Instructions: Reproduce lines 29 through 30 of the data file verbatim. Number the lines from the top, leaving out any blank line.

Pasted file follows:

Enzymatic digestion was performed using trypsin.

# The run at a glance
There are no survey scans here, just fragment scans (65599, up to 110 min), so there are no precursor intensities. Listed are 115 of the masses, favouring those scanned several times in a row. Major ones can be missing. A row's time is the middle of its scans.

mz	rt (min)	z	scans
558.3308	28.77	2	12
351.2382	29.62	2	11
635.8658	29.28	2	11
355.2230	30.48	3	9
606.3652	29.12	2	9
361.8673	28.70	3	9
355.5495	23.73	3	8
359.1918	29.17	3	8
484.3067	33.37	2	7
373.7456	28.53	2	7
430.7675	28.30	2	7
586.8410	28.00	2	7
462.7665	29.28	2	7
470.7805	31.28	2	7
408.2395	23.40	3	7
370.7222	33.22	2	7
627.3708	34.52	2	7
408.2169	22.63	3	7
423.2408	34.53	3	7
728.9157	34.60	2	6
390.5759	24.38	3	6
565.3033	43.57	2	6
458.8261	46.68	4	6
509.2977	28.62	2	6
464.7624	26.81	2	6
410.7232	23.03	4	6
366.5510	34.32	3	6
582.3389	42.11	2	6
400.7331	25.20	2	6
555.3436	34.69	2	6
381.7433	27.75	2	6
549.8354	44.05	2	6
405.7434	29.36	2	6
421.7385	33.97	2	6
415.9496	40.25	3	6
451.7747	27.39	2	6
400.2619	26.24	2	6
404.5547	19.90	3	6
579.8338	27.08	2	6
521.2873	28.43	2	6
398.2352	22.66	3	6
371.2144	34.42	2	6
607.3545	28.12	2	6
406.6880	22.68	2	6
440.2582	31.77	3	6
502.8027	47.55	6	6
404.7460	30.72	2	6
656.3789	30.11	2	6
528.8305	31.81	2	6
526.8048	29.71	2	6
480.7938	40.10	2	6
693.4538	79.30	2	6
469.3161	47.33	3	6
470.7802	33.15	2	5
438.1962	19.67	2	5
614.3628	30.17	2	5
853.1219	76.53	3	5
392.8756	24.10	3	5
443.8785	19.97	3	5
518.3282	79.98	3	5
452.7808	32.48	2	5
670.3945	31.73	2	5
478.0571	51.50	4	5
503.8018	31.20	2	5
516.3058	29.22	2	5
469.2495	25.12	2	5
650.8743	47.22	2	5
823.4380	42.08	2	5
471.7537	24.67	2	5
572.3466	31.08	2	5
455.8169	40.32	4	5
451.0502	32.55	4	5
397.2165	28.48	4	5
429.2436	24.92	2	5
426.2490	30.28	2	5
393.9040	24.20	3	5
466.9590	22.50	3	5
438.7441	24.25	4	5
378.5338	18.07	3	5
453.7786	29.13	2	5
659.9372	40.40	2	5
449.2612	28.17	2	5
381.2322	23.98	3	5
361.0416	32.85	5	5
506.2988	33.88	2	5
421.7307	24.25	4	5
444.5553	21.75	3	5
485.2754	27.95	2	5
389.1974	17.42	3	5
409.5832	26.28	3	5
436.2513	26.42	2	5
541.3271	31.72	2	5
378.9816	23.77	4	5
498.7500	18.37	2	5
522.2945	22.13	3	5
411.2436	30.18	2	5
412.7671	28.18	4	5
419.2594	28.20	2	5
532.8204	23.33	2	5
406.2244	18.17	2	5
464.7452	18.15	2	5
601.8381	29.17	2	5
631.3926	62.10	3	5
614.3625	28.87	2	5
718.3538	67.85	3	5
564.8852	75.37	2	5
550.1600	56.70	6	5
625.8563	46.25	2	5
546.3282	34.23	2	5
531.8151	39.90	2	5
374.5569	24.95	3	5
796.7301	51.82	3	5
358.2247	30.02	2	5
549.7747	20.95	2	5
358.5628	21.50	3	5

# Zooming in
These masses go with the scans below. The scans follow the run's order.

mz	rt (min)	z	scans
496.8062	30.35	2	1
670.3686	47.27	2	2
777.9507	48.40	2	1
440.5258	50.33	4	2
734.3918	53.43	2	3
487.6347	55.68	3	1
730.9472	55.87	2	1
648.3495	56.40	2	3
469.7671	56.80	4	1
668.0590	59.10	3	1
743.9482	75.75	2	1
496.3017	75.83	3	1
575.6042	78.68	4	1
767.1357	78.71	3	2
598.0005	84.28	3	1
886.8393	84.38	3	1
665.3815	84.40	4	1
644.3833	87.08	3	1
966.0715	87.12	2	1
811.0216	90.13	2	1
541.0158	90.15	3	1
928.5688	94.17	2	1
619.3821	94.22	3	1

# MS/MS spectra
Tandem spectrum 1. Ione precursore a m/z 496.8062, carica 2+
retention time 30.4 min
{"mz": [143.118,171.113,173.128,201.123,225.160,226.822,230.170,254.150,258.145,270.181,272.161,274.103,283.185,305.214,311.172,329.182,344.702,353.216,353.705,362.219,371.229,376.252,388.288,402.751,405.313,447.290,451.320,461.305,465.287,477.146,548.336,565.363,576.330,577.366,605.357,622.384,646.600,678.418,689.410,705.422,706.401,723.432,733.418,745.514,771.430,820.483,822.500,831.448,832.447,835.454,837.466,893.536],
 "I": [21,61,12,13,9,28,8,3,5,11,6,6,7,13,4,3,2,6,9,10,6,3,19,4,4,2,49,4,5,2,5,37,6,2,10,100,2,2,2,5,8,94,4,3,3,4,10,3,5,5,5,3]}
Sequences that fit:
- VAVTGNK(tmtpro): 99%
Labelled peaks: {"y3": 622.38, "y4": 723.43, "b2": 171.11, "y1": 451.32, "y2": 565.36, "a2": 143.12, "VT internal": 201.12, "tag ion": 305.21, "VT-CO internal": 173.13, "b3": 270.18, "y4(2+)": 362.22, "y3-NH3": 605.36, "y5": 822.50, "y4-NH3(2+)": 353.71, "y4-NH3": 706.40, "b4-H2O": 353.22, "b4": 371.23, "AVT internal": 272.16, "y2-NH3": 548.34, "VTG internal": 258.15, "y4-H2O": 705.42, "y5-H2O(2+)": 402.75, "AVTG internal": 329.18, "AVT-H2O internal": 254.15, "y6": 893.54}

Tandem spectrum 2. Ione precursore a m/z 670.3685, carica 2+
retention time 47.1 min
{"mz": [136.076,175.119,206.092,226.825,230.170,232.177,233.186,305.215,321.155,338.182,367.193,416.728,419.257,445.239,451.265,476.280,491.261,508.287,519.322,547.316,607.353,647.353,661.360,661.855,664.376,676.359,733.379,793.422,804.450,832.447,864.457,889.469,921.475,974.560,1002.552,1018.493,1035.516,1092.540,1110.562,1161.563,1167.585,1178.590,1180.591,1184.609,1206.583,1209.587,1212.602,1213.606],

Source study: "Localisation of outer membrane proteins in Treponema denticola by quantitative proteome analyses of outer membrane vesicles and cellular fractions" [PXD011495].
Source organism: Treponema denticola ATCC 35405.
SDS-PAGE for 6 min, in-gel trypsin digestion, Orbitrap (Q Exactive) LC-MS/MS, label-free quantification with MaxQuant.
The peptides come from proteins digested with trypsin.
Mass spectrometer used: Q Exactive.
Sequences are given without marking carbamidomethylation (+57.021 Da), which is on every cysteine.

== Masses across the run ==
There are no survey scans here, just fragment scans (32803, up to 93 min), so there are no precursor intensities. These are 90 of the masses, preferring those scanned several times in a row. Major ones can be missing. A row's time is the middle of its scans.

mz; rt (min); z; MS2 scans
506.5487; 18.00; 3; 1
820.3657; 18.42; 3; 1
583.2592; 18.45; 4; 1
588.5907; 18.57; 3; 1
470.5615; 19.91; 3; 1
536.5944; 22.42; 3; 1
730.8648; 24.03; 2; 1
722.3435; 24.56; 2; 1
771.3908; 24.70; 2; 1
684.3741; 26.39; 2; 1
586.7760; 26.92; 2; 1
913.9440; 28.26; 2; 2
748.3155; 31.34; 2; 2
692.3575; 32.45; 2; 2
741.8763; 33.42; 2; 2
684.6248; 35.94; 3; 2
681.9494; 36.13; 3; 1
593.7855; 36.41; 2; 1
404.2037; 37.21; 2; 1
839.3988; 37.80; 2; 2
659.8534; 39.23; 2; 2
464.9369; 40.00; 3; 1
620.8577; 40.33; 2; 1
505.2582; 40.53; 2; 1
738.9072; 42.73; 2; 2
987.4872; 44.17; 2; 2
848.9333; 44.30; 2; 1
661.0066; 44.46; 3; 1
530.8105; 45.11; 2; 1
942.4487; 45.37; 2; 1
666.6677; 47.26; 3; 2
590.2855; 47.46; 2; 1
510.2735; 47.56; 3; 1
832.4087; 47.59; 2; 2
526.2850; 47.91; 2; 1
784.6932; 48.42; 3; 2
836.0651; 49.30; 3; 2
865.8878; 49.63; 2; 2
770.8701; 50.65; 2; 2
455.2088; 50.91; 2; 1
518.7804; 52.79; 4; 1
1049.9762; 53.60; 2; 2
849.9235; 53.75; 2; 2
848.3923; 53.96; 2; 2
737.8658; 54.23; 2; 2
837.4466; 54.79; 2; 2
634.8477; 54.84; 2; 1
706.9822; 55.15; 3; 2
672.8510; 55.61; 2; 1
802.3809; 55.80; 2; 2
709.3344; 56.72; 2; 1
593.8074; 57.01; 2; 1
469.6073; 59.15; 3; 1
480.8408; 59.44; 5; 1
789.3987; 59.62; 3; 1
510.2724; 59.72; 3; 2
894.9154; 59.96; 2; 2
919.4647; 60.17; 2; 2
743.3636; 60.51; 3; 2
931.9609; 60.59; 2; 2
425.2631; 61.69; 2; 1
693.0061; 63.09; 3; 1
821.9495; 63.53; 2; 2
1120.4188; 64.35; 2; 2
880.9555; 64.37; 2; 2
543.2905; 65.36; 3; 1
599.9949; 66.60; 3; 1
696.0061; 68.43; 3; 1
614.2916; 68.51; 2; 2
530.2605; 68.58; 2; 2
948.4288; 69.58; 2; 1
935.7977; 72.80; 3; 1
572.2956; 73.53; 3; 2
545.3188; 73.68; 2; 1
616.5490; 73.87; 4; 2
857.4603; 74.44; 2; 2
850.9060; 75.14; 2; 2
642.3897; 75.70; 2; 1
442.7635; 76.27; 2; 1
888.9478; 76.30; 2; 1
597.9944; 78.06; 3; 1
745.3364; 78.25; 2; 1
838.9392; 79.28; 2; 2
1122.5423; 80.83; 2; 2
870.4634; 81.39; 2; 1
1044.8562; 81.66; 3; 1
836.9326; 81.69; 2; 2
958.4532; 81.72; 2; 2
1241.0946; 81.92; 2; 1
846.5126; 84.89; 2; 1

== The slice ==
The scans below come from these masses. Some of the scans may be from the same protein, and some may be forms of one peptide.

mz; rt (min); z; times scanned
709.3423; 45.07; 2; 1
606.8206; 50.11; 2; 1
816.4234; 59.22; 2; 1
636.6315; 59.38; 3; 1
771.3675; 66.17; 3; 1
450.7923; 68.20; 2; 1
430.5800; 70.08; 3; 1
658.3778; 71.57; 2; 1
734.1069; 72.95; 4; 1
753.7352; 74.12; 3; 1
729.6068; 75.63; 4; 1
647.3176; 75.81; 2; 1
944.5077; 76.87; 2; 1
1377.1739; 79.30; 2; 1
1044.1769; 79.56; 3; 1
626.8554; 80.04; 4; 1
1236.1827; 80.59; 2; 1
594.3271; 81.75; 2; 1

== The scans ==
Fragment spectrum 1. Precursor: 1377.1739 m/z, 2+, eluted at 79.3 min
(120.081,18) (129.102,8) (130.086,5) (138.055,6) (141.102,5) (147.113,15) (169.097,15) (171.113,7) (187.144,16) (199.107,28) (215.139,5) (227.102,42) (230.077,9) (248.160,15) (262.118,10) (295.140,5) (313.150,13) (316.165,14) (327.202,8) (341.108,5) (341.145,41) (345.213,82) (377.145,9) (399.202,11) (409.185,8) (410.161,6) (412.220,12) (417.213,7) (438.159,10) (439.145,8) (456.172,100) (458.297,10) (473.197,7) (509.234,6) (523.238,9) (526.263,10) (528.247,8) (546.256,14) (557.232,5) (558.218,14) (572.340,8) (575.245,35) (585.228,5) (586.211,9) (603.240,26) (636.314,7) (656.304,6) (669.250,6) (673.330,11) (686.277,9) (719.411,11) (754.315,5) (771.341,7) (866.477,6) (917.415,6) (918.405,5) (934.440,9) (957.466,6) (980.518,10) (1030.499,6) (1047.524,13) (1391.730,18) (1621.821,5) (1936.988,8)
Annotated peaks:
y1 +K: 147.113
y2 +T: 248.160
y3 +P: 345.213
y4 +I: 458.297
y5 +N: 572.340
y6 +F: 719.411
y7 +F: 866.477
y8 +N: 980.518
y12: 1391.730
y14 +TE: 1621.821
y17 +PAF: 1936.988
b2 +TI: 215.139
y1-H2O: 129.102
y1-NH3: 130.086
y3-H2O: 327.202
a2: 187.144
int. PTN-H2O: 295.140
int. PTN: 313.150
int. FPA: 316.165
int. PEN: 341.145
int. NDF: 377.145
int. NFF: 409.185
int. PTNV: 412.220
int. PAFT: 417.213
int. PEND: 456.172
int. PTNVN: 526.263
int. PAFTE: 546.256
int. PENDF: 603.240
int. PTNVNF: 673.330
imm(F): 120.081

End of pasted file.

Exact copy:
464.7624	26.81	2	6
410.7232	23.03	4	6